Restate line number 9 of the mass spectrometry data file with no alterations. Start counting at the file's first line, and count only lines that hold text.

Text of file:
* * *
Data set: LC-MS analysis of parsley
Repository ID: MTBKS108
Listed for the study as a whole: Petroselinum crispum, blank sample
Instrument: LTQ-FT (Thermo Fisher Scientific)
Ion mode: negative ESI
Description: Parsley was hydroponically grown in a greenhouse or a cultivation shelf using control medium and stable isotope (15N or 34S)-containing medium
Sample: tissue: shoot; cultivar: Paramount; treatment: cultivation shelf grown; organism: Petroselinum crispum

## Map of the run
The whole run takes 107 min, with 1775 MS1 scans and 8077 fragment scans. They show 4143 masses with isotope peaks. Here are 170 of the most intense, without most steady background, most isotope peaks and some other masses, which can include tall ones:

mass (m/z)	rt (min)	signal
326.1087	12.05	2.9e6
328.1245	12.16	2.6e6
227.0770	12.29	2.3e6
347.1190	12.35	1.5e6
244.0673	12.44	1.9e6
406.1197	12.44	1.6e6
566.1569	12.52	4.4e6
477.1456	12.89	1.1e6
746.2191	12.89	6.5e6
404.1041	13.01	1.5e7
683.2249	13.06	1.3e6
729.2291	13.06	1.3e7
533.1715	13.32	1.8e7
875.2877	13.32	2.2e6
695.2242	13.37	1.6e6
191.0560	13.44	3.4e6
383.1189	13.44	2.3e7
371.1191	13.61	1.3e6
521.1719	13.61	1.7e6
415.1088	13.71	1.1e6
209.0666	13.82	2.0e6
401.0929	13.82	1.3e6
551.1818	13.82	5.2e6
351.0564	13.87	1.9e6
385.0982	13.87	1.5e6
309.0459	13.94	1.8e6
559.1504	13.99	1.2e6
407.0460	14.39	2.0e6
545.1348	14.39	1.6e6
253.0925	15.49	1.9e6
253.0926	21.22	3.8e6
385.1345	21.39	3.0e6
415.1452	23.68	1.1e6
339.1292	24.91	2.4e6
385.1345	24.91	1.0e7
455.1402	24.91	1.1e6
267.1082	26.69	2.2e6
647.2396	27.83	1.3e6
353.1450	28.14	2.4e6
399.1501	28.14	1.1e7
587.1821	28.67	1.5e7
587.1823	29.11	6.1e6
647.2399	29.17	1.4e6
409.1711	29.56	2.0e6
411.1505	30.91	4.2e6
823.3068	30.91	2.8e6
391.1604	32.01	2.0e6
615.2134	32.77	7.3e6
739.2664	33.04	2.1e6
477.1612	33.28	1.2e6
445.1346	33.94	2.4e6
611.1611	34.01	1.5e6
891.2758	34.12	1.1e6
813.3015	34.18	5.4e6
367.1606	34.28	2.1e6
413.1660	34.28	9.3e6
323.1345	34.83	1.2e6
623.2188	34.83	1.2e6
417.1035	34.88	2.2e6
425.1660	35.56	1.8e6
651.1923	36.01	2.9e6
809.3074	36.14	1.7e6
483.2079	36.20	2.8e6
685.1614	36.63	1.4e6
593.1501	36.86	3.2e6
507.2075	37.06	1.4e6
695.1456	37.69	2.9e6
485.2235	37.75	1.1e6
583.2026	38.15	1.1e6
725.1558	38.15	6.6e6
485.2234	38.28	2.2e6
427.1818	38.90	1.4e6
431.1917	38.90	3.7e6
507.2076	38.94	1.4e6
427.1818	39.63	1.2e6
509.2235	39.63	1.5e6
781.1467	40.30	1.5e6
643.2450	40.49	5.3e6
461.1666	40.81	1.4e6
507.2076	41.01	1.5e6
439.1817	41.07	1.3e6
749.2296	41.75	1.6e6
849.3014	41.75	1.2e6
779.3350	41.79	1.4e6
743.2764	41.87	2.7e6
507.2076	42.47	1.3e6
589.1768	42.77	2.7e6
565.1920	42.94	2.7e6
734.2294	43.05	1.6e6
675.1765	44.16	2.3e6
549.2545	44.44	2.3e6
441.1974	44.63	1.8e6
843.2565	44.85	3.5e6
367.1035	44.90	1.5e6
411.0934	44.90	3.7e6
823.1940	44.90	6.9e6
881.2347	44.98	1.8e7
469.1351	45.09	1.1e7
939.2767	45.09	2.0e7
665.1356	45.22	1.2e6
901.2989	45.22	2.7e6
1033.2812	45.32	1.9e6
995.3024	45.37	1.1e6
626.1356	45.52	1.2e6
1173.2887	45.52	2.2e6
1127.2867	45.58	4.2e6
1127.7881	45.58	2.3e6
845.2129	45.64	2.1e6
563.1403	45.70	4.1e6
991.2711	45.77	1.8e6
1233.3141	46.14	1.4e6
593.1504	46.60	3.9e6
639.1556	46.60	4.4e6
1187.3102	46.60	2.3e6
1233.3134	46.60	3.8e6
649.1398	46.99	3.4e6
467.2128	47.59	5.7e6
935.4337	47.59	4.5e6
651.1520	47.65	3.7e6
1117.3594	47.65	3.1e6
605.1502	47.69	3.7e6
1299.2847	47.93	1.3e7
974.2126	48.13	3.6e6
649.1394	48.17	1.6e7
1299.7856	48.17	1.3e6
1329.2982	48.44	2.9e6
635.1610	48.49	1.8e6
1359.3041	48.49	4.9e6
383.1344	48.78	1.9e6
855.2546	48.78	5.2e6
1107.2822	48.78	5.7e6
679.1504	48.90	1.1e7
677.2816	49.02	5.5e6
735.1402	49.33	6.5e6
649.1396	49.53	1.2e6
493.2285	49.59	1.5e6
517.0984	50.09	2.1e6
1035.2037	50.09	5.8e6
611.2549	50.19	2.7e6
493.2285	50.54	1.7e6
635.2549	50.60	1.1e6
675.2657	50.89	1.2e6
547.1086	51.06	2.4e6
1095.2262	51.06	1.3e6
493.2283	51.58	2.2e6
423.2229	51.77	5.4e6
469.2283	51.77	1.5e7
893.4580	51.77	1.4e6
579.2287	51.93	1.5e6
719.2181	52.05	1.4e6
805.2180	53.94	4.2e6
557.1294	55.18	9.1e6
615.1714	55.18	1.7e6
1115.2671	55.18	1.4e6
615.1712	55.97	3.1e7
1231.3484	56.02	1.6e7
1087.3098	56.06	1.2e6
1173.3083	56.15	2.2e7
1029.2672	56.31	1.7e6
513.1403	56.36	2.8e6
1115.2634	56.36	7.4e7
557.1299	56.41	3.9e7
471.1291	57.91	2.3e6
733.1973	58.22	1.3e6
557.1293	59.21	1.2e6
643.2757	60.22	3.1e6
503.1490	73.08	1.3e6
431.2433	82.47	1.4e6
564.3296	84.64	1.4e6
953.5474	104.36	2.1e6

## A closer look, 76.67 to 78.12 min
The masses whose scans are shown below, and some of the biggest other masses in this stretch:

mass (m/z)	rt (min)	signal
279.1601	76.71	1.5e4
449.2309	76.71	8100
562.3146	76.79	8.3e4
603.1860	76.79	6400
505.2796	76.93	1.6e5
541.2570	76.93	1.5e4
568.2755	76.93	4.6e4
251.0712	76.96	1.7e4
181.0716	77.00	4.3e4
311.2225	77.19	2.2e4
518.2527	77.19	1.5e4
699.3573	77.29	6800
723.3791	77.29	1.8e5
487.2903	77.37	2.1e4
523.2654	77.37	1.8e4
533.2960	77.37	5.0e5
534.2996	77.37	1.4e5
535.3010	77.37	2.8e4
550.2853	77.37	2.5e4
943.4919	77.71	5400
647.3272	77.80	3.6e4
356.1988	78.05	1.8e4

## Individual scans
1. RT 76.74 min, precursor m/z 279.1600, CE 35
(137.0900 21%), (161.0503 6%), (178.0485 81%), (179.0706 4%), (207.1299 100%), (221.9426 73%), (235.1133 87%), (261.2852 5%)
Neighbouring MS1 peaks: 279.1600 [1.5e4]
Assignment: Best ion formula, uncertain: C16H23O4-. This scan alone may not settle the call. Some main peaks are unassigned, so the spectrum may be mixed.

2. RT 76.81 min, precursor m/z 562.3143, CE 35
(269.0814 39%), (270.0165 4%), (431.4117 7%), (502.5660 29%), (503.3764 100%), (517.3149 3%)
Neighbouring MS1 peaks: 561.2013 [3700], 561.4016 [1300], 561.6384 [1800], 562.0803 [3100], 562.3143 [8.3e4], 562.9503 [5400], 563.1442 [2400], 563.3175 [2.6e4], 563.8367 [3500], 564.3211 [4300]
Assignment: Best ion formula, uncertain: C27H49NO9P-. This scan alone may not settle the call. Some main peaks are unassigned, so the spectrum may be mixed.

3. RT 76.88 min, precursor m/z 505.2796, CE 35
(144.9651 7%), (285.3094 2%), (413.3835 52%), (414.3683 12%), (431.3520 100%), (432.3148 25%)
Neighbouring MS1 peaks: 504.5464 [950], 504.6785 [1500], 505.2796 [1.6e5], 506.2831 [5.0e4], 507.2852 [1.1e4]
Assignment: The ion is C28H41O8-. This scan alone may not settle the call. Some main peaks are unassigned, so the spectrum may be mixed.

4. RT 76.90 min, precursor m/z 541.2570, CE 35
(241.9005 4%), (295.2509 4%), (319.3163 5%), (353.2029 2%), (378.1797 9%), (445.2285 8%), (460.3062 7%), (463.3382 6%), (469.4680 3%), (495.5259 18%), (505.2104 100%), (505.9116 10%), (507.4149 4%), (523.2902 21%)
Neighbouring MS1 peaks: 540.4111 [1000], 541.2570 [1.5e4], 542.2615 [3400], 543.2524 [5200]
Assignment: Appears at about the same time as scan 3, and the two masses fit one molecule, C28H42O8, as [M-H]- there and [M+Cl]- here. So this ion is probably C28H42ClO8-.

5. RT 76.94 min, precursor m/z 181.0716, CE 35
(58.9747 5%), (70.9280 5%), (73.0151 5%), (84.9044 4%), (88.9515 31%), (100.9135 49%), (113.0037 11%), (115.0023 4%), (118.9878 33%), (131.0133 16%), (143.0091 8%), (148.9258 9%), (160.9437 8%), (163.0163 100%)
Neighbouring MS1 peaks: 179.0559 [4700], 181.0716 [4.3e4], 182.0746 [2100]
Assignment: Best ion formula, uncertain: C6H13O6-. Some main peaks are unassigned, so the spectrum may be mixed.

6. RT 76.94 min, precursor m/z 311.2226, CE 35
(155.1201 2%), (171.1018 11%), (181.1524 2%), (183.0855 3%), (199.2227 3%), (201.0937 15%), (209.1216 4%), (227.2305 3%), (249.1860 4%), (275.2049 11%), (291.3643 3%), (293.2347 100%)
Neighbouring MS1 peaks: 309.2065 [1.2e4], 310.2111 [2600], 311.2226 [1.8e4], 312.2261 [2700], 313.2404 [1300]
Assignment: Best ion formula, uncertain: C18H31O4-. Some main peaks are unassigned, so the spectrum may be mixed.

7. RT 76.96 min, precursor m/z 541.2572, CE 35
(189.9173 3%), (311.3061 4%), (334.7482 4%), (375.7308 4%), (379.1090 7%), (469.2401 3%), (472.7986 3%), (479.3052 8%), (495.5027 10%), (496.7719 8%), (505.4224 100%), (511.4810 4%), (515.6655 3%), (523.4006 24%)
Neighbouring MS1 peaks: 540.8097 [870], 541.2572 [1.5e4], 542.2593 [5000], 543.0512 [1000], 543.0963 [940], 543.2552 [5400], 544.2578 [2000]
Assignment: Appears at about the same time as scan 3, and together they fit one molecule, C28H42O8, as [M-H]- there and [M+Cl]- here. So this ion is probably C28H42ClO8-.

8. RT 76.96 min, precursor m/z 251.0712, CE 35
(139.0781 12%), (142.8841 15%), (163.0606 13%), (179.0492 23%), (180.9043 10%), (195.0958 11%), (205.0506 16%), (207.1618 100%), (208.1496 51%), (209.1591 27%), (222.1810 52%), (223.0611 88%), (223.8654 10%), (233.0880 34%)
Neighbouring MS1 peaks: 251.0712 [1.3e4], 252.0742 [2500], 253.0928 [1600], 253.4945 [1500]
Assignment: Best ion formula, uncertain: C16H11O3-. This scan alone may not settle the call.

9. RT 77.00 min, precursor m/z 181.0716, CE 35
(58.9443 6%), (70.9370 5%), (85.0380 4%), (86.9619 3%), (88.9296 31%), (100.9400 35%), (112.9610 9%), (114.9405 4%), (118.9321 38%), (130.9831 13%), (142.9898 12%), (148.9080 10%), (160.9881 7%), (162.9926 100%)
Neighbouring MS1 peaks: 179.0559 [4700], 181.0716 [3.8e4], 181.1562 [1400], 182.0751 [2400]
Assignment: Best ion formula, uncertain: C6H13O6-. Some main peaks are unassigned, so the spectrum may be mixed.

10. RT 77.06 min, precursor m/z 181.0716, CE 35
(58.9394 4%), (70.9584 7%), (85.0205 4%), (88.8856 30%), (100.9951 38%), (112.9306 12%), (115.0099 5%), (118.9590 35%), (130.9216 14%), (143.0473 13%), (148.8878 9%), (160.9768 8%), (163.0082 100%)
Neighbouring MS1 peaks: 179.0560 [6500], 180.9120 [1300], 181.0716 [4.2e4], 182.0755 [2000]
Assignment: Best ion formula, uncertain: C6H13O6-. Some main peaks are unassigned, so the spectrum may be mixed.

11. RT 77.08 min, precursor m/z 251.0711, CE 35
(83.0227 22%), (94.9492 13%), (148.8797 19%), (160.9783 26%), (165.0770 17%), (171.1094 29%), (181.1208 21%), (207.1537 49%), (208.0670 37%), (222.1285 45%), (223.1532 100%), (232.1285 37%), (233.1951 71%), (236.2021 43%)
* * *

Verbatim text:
The whole run takes 107 min, with 1775 MS1 scans and 8077 fragment scans. They show 4143 masses with isotope peaks. Here are 170 of the most intense, without most steady background, most isotope peaks and some other masses, which can include tall ones: